Year of inscription on the World Heritage List 2014
Year(s) of inscription on the List of World Heritage in Danger N/A
Previous Committee Decisions see page https://whc.unesco.org/en/list/1438/documents/
Requests approved: 0
Total amount approved: USD 0
For details, see page https://whc.unesco.org/en/list/1438/assistance/
UNESCO Extra-budgetary Funds
Previous monitoring missions
Factors affecting the property identified in previous reports
Illustrative material see page https://whc.unesco.org/en/list/1438/
Conservation issues presented to the World Heritage Committee in 2018
On 6 December 2017, the State Party submitted a state of conservation report, which is available at http://whc.unesco.org/en/list/1438/documents and includes two Action Plans for visitor management and archaeological heritage management, respectively. The report provides an update on the previous Committee decision, as follows:
In March 2018, national media reported on the illegal construction by Trang An Tourism Company of a 1 km long concrete walkway at Cai Ha Mountain within the property, despite repeated warnings from Ninh Binh Tourism Department. On 22 March 2018, the World Heritage Centre requested the State Party to provide clarification on this issue. On 11 May 2018, the State Party provided further information on the construction and the measures taken to dismantle it. Dismantling of the structure started on 30 March 2018 and are expected to take three months..
Analysis and Conclusions of the World Heritage Centre and the Advisory Bodies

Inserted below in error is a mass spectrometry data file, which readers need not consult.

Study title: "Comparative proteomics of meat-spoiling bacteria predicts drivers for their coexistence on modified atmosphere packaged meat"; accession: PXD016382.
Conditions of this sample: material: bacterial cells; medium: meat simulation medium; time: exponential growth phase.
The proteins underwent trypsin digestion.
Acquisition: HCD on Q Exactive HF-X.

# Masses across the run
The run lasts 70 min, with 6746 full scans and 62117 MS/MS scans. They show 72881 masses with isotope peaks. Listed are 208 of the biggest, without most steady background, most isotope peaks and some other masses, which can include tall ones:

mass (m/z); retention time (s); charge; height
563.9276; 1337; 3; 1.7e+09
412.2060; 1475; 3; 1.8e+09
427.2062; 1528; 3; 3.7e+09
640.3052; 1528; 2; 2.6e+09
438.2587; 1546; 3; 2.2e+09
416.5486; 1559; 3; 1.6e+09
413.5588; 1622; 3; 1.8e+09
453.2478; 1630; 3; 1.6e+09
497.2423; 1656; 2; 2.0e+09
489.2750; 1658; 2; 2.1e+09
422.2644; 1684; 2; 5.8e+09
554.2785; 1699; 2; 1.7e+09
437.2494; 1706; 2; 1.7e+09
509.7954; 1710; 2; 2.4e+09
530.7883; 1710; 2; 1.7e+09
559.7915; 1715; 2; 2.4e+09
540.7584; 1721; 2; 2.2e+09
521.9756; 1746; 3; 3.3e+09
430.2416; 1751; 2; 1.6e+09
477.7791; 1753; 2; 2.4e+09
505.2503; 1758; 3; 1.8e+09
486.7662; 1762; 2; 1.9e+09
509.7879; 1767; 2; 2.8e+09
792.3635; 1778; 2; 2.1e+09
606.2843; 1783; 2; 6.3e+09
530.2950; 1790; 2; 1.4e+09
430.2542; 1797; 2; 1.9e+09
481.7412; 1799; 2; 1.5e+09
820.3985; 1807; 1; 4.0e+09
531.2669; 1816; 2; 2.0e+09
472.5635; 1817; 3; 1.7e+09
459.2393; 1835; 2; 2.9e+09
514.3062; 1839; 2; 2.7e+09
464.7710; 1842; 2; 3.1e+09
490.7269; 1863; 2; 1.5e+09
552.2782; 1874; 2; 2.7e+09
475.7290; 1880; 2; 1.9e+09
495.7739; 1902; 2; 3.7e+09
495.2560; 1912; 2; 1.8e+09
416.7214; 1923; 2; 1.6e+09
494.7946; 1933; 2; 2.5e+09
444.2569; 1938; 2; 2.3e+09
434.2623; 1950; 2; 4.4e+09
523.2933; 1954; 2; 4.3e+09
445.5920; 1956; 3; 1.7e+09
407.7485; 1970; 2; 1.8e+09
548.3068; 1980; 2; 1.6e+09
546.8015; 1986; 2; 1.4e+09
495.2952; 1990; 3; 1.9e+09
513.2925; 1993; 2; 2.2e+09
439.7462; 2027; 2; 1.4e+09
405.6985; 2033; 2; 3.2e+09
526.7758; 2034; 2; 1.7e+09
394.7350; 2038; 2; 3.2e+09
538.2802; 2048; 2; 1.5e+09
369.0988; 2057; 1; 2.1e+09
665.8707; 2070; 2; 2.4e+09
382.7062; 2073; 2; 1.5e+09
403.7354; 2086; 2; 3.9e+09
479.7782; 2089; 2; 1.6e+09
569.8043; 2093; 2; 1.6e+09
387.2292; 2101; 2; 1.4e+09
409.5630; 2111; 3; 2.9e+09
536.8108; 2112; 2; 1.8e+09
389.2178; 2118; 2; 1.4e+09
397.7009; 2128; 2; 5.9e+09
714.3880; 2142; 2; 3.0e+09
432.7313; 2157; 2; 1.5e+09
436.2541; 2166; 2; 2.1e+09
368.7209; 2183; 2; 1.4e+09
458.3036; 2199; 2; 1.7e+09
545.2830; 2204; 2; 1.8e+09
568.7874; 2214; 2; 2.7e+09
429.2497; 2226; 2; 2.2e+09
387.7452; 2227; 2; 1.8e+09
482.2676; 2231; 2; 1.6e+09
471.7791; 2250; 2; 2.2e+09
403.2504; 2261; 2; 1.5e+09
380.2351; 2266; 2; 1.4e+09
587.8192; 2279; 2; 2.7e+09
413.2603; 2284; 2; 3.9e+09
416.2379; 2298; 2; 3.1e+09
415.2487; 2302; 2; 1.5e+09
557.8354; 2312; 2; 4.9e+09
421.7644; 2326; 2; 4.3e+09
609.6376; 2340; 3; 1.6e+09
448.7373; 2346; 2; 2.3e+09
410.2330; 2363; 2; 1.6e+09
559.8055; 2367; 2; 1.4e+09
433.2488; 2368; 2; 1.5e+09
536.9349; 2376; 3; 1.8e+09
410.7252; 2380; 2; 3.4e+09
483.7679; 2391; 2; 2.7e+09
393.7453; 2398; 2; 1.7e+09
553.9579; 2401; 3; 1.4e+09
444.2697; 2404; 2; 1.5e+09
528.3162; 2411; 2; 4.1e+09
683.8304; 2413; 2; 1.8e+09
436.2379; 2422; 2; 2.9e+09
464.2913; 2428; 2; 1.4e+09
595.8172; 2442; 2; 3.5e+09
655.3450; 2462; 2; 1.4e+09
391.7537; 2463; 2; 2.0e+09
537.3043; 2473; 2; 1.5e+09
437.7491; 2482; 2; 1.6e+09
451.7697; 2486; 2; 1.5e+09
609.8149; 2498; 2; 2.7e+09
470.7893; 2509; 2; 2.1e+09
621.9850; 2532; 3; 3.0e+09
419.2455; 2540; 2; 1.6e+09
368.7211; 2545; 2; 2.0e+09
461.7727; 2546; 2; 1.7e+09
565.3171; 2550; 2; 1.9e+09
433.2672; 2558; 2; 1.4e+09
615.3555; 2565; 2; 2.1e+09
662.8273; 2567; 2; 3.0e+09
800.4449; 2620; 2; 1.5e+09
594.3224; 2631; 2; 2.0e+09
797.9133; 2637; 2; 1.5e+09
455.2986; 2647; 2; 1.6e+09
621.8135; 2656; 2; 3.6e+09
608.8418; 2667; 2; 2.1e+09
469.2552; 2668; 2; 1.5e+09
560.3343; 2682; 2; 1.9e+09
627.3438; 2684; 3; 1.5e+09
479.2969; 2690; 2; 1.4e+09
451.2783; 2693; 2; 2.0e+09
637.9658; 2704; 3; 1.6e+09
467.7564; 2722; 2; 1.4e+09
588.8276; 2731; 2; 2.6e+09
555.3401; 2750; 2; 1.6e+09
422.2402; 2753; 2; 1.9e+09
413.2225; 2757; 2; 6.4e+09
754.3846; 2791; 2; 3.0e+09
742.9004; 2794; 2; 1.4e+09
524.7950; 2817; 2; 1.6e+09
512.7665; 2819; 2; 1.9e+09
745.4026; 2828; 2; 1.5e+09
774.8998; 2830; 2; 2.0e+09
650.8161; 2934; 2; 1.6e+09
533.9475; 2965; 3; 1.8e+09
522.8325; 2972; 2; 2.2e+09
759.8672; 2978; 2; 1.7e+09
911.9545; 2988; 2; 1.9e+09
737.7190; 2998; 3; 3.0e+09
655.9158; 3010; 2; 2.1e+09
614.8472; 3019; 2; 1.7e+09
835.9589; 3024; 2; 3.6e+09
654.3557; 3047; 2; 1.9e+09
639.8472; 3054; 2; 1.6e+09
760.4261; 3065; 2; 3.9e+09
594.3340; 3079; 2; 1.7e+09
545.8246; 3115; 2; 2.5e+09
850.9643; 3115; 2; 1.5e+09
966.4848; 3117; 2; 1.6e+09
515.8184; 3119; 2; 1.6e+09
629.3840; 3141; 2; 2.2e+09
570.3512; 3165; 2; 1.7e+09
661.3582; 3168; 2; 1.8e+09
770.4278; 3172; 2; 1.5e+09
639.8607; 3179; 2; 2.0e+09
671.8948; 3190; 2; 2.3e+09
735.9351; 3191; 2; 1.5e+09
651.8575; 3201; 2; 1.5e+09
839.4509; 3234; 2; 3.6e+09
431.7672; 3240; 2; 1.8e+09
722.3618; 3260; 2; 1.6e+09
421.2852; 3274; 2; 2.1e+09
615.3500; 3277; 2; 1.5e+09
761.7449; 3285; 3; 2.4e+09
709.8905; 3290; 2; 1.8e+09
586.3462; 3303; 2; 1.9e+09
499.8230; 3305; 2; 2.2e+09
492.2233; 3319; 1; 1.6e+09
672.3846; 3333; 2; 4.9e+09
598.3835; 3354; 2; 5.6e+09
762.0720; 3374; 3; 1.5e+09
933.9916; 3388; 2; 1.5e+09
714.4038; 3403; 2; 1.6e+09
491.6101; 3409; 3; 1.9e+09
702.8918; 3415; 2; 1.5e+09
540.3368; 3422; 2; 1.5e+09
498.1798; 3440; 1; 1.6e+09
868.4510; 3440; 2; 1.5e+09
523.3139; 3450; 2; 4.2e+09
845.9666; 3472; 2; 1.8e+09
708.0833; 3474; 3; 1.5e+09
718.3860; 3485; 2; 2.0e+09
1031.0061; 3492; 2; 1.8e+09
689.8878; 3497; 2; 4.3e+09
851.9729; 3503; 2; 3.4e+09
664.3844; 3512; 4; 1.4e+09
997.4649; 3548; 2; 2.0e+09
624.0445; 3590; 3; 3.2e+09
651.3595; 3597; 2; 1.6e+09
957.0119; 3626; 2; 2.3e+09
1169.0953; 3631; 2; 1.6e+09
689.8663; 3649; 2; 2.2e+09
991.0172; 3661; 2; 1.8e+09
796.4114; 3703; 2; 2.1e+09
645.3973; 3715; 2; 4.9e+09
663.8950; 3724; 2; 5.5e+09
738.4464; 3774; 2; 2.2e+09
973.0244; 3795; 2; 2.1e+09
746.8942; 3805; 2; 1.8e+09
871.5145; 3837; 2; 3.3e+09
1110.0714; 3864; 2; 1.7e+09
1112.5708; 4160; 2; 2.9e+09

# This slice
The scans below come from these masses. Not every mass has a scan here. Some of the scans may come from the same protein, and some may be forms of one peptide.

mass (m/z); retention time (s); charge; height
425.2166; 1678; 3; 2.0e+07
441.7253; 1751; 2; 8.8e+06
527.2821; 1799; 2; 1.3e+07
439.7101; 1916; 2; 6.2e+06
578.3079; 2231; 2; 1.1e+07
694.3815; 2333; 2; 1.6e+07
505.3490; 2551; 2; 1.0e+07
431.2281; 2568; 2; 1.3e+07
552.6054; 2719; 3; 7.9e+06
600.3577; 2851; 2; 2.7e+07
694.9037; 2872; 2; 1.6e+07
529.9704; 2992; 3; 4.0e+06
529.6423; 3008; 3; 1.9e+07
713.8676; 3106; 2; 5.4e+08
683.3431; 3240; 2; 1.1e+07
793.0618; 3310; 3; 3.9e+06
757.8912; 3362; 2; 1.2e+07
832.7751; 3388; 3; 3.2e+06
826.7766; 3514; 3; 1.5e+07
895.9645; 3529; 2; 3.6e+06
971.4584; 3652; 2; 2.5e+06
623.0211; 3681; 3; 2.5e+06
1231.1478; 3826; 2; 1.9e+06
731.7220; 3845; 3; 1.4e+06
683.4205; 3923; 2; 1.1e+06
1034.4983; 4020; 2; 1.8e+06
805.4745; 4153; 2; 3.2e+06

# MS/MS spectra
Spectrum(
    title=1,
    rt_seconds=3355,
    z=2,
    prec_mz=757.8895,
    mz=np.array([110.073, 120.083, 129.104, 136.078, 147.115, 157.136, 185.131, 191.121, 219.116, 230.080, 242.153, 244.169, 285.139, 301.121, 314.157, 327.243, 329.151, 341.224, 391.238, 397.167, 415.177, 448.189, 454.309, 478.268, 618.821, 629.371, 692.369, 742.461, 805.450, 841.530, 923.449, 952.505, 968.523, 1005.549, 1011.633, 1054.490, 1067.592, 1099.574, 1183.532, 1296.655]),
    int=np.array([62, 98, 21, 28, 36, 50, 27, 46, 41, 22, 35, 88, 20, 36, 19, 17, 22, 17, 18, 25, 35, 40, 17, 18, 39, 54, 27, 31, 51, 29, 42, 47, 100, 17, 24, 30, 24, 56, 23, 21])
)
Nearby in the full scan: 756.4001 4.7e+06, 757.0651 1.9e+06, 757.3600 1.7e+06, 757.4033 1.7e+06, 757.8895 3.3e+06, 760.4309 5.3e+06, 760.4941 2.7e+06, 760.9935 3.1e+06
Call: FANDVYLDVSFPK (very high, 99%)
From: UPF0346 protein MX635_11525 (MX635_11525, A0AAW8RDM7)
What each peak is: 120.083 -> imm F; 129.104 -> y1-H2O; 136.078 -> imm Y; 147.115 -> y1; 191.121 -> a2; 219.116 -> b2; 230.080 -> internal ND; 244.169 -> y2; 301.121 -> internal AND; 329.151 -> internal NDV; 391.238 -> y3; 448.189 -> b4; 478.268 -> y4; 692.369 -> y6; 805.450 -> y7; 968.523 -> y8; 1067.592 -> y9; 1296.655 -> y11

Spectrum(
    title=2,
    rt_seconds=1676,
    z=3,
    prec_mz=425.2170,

The State Party’s commitment to refine management is fully acknowledged. The shifting of management authority under the provincial Tourism Department confirms that tourism is a primary management objective. While fully legitimate, the coincidence of a comparatively small property and enormous visitor numbers - increasing beyond expectations - call for responsive, strong and decisive management responses. It should be noted in that regard that the establishment of a replica film set cannot be considered an appropriate heritage promotion strategy for a World Heritage property, misses the opportunity to raise awareness of the cultural and natural significance of the property and has clear adverse impacts on its authenticity. It is advisable that management authorities focus instead on raising awareness of its Outstanding Universal Value (OUV).
The rapid increase of already-high tourism numbers will most likely change the property’s rural and social setting, creating significant direct and indirect impacts in terms of traffic, parking infrastructure, disturbance, sewage and waste management, etc. For example, the State Party mentions a need for additional parking lots in the buffer zone without further elaboration. The sharply increased visitor numbers and substantially revised future estimates add weight to the acute necessity of adequate management capacity and may swamp even improved management efforts. It should be recalled that the ICOMOS evaluation noted that “the management system for the property does not appear to be robust enough to meet the challenges affecting it in terms of tourism development”.
The measures suggested to address overcrowding and carrying capacity appear to be an attempt to accommodate growing visitation only, rather than enhancing understanding of impacts and necessary enforcement of acceptable limits to carrying capacity, for example the substantial increase in the number of boats to 3,865 by 2020 beyond the cap of 3,000 determined in the Management Plan. The report makes no reference to criteria, methodological approaches, let alone measurements of impacts beyond visual observations and visitor feedback. The current approaches of the State Party to address environmental and social impacts should be strengthened by providing concrete scientific data to ensure that tourism growth is adequately controlled in light of the primary concern of conserving the property’s OUV.